The Ombudsman is in a unique position as it is independent from other departments at Penn, which allows it to remain neutral in any disputes.

“As a neutral [party], I try to hear the different perspectives to bring the parties together and get beyond the dispute and find common interests,” Martinez-Helfman said.

Both offices, however, keep their records confidential.Goldfarb said that confidentiality is one of the differences between mediation at Penn and proceedings in the court system, as the courts are public

The Ombudsman and the OSC have similar philosophies for finding resolutions.

Glickman stressed that “[OSC] does not come up with the resolution.”
“The resolution hinges on all parties having an interest in a particular outcome,” Martinez-Helfman said.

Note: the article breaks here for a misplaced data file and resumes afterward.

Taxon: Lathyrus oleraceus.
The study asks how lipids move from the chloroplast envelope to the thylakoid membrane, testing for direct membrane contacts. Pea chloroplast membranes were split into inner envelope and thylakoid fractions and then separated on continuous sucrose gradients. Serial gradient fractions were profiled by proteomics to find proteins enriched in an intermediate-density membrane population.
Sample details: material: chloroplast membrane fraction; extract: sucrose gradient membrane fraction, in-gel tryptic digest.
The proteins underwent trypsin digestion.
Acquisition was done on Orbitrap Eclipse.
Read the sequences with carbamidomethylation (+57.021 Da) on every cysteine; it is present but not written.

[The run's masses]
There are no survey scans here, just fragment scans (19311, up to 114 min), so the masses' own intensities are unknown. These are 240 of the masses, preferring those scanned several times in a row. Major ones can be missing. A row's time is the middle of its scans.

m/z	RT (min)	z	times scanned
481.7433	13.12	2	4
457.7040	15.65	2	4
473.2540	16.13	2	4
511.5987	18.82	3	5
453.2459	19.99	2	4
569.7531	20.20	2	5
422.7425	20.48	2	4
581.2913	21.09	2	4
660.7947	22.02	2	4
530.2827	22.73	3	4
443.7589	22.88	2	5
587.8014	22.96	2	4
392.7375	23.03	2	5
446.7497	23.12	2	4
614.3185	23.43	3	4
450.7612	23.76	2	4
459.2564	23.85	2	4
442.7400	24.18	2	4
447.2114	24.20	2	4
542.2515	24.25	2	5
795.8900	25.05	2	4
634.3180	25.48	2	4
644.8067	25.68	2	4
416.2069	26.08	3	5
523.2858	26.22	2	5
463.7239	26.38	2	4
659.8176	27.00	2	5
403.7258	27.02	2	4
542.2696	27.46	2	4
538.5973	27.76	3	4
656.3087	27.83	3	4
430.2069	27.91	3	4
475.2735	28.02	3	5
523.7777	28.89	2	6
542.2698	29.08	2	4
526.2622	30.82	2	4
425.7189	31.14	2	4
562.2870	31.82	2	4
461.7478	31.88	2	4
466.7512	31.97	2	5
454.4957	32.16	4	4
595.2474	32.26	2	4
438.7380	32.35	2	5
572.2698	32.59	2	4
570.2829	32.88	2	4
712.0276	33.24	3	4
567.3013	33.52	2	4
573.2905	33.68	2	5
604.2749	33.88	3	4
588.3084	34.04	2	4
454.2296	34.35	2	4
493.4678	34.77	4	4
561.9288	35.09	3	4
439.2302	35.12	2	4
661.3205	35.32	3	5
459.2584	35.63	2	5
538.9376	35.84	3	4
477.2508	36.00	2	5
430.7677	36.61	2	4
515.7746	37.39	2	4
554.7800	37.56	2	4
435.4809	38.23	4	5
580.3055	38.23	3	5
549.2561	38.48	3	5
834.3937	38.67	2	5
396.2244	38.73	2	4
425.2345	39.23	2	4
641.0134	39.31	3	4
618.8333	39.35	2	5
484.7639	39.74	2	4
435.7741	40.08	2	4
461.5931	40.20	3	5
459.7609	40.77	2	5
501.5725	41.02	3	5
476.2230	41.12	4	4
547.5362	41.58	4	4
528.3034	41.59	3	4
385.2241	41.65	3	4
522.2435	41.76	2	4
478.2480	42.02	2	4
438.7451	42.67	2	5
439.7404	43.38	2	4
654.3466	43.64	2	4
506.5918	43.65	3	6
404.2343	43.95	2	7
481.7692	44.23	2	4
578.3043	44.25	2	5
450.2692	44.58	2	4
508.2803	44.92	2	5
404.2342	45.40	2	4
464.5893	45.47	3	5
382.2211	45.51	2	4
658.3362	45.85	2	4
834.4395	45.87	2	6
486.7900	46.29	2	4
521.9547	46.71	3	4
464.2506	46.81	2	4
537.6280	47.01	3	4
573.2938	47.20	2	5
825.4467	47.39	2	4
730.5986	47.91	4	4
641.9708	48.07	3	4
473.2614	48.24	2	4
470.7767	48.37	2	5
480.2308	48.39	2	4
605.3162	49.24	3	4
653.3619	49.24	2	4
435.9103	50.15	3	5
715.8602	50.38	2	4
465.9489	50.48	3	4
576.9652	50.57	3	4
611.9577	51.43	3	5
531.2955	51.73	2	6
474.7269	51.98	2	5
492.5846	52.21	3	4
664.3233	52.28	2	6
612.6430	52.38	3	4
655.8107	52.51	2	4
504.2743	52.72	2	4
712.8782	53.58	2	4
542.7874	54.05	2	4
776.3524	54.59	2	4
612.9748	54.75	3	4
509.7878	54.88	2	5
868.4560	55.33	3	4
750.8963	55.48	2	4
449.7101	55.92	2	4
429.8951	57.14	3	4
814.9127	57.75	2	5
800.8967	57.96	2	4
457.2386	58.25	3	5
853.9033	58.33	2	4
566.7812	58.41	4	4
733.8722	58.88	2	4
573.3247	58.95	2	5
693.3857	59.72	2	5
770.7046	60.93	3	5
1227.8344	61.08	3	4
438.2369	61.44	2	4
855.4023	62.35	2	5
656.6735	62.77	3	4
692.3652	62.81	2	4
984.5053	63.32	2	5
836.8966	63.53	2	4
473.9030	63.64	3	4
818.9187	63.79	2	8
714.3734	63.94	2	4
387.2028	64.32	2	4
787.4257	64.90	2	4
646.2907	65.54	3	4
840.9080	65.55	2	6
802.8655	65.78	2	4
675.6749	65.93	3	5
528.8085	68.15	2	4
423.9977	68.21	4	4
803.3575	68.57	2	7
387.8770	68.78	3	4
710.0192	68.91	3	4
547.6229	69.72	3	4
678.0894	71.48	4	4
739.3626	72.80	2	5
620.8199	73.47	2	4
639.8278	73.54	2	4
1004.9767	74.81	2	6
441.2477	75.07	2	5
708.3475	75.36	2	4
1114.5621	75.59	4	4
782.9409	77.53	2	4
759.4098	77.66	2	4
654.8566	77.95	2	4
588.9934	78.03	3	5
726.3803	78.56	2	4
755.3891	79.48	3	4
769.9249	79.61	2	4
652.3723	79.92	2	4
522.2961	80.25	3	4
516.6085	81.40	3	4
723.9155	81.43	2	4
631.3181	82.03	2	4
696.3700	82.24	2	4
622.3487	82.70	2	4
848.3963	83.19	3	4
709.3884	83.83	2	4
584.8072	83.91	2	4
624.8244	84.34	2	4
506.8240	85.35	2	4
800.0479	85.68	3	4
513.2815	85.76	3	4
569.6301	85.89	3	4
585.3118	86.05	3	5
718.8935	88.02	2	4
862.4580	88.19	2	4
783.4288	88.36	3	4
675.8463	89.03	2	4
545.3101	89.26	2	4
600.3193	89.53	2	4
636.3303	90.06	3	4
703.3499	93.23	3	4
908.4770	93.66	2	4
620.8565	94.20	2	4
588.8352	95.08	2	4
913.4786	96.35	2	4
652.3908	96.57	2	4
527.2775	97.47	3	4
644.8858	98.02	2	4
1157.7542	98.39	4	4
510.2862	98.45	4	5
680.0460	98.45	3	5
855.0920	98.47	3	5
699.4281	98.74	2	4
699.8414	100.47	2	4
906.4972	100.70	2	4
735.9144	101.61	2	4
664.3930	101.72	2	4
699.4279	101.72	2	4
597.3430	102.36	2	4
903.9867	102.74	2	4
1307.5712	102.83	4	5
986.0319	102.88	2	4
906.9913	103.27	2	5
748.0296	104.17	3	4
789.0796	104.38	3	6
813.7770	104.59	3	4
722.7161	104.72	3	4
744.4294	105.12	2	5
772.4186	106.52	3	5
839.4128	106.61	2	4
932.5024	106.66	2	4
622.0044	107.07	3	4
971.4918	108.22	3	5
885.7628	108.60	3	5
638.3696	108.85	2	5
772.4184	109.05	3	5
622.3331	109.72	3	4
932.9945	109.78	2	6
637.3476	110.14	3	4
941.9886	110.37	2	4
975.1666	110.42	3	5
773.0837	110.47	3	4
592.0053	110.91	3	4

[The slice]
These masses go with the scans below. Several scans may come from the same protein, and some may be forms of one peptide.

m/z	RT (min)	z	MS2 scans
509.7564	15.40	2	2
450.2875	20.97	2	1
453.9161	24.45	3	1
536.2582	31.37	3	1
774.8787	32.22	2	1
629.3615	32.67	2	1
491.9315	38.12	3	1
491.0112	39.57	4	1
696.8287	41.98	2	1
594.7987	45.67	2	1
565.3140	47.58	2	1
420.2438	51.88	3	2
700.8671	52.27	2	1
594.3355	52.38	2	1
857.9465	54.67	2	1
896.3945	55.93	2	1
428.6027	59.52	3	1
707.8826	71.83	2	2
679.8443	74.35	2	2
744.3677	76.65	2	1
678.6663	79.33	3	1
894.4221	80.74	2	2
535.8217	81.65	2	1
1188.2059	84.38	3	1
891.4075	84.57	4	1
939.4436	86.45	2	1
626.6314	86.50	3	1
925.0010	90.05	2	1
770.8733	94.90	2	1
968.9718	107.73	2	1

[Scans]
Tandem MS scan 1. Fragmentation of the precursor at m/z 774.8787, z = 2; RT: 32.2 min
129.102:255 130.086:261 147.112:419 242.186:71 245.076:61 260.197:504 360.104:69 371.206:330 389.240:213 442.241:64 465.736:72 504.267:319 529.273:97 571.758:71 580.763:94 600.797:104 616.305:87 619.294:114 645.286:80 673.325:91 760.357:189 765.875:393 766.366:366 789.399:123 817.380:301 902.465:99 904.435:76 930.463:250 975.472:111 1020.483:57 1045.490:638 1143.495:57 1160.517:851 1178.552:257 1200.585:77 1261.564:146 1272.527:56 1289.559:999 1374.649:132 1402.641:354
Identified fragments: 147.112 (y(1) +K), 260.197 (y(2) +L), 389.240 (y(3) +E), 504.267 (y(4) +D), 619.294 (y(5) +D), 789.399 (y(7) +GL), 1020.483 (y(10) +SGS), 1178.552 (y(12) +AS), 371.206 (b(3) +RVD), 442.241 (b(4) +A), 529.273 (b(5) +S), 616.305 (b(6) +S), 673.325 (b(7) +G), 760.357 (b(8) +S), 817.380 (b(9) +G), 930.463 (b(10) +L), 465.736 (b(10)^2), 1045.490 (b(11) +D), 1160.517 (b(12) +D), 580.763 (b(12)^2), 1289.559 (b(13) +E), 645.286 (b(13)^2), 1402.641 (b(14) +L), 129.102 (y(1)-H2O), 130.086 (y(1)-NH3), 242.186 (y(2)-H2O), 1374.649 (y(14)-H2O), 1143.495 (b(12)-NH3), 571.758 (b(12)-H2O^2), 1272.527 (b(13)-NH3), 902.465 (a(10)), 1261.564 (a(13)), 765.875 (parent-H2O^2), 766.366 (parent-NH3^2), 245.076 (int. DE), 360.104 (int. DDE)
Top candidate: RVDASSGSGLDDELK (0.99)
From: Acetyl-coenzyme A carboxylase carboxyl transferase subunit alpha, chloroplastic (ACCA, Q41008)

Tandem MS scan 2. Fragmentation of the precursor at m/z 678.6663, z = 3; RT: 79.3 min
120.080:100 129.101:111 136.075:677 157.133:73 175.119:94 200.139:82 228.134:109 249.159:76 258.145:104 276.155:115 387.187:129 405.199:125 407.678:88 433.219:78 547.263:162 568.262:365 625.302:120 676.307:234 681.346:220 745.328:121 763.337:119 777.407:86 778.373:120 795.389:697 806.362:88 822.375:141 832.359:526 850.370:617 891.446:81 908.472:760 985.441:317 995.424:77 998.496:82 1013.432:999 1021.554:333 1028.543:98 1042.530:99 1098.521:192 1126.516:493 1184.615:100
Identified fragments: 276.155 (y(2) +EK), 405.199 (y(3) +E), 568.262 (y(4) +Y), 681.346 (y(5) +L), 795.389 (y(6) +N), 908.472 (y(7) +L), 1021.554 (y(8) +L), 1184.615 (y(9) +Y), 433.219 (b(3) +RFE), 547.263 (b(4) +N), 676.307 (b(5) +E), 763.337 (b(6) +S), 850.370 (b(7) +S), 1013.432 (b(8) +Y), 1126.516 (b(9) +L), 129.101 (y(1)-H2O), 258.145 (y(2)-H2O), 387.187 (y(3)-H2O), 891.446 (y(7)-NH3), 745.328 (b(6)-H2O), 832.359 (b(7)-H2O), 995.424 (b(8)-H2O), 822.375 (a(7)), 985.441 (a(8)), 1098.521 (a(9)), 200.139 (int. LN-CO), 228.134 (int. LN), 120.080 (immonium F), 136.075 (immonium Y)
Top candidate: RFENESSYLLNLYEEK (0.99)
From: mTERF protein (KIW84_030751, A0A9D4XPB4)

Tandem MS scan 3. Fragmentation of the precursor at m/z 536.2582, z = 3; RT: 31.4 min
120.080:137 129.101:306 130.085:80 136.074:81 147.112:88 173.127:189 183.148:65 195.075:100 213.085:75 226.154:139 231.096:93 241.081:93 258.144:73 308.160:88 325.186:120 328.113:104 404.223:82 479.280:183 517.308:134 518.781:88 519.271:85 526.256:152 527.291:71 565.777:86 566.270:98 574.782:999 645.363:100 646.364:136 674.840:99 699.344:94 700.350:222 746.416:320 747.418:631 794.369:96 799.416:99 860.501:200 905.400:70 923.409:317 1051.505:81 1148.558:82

Student to student

Student groups in disputes can turn to their peers and other groups to help settle the conflict.

Some student groups, such as PoCo, believe that all disagreements don’t necessarily need to be resolved. Rather, the opposing parties should be allowed to publicly express their opposing views.

“We see political controversy … and member groups expressing their views as a good thing,” College junior and PoCo Co-Chair Sam Gersten said.

“We’re focused on bringing out these different sides to stories,” College and Wharton junior and PoCo Co-chair Urja Mittal added. “We want people to explore the different sides of issues … [and] convert disputes that could arise into more meaningful conversation.”

Mittal said that PoCo would mediate disputes between their member groups if asked, but that normally the groups would resolve these issues on their own.

The Student Activities Council will also resolve disputes between groups on campus, should they arise.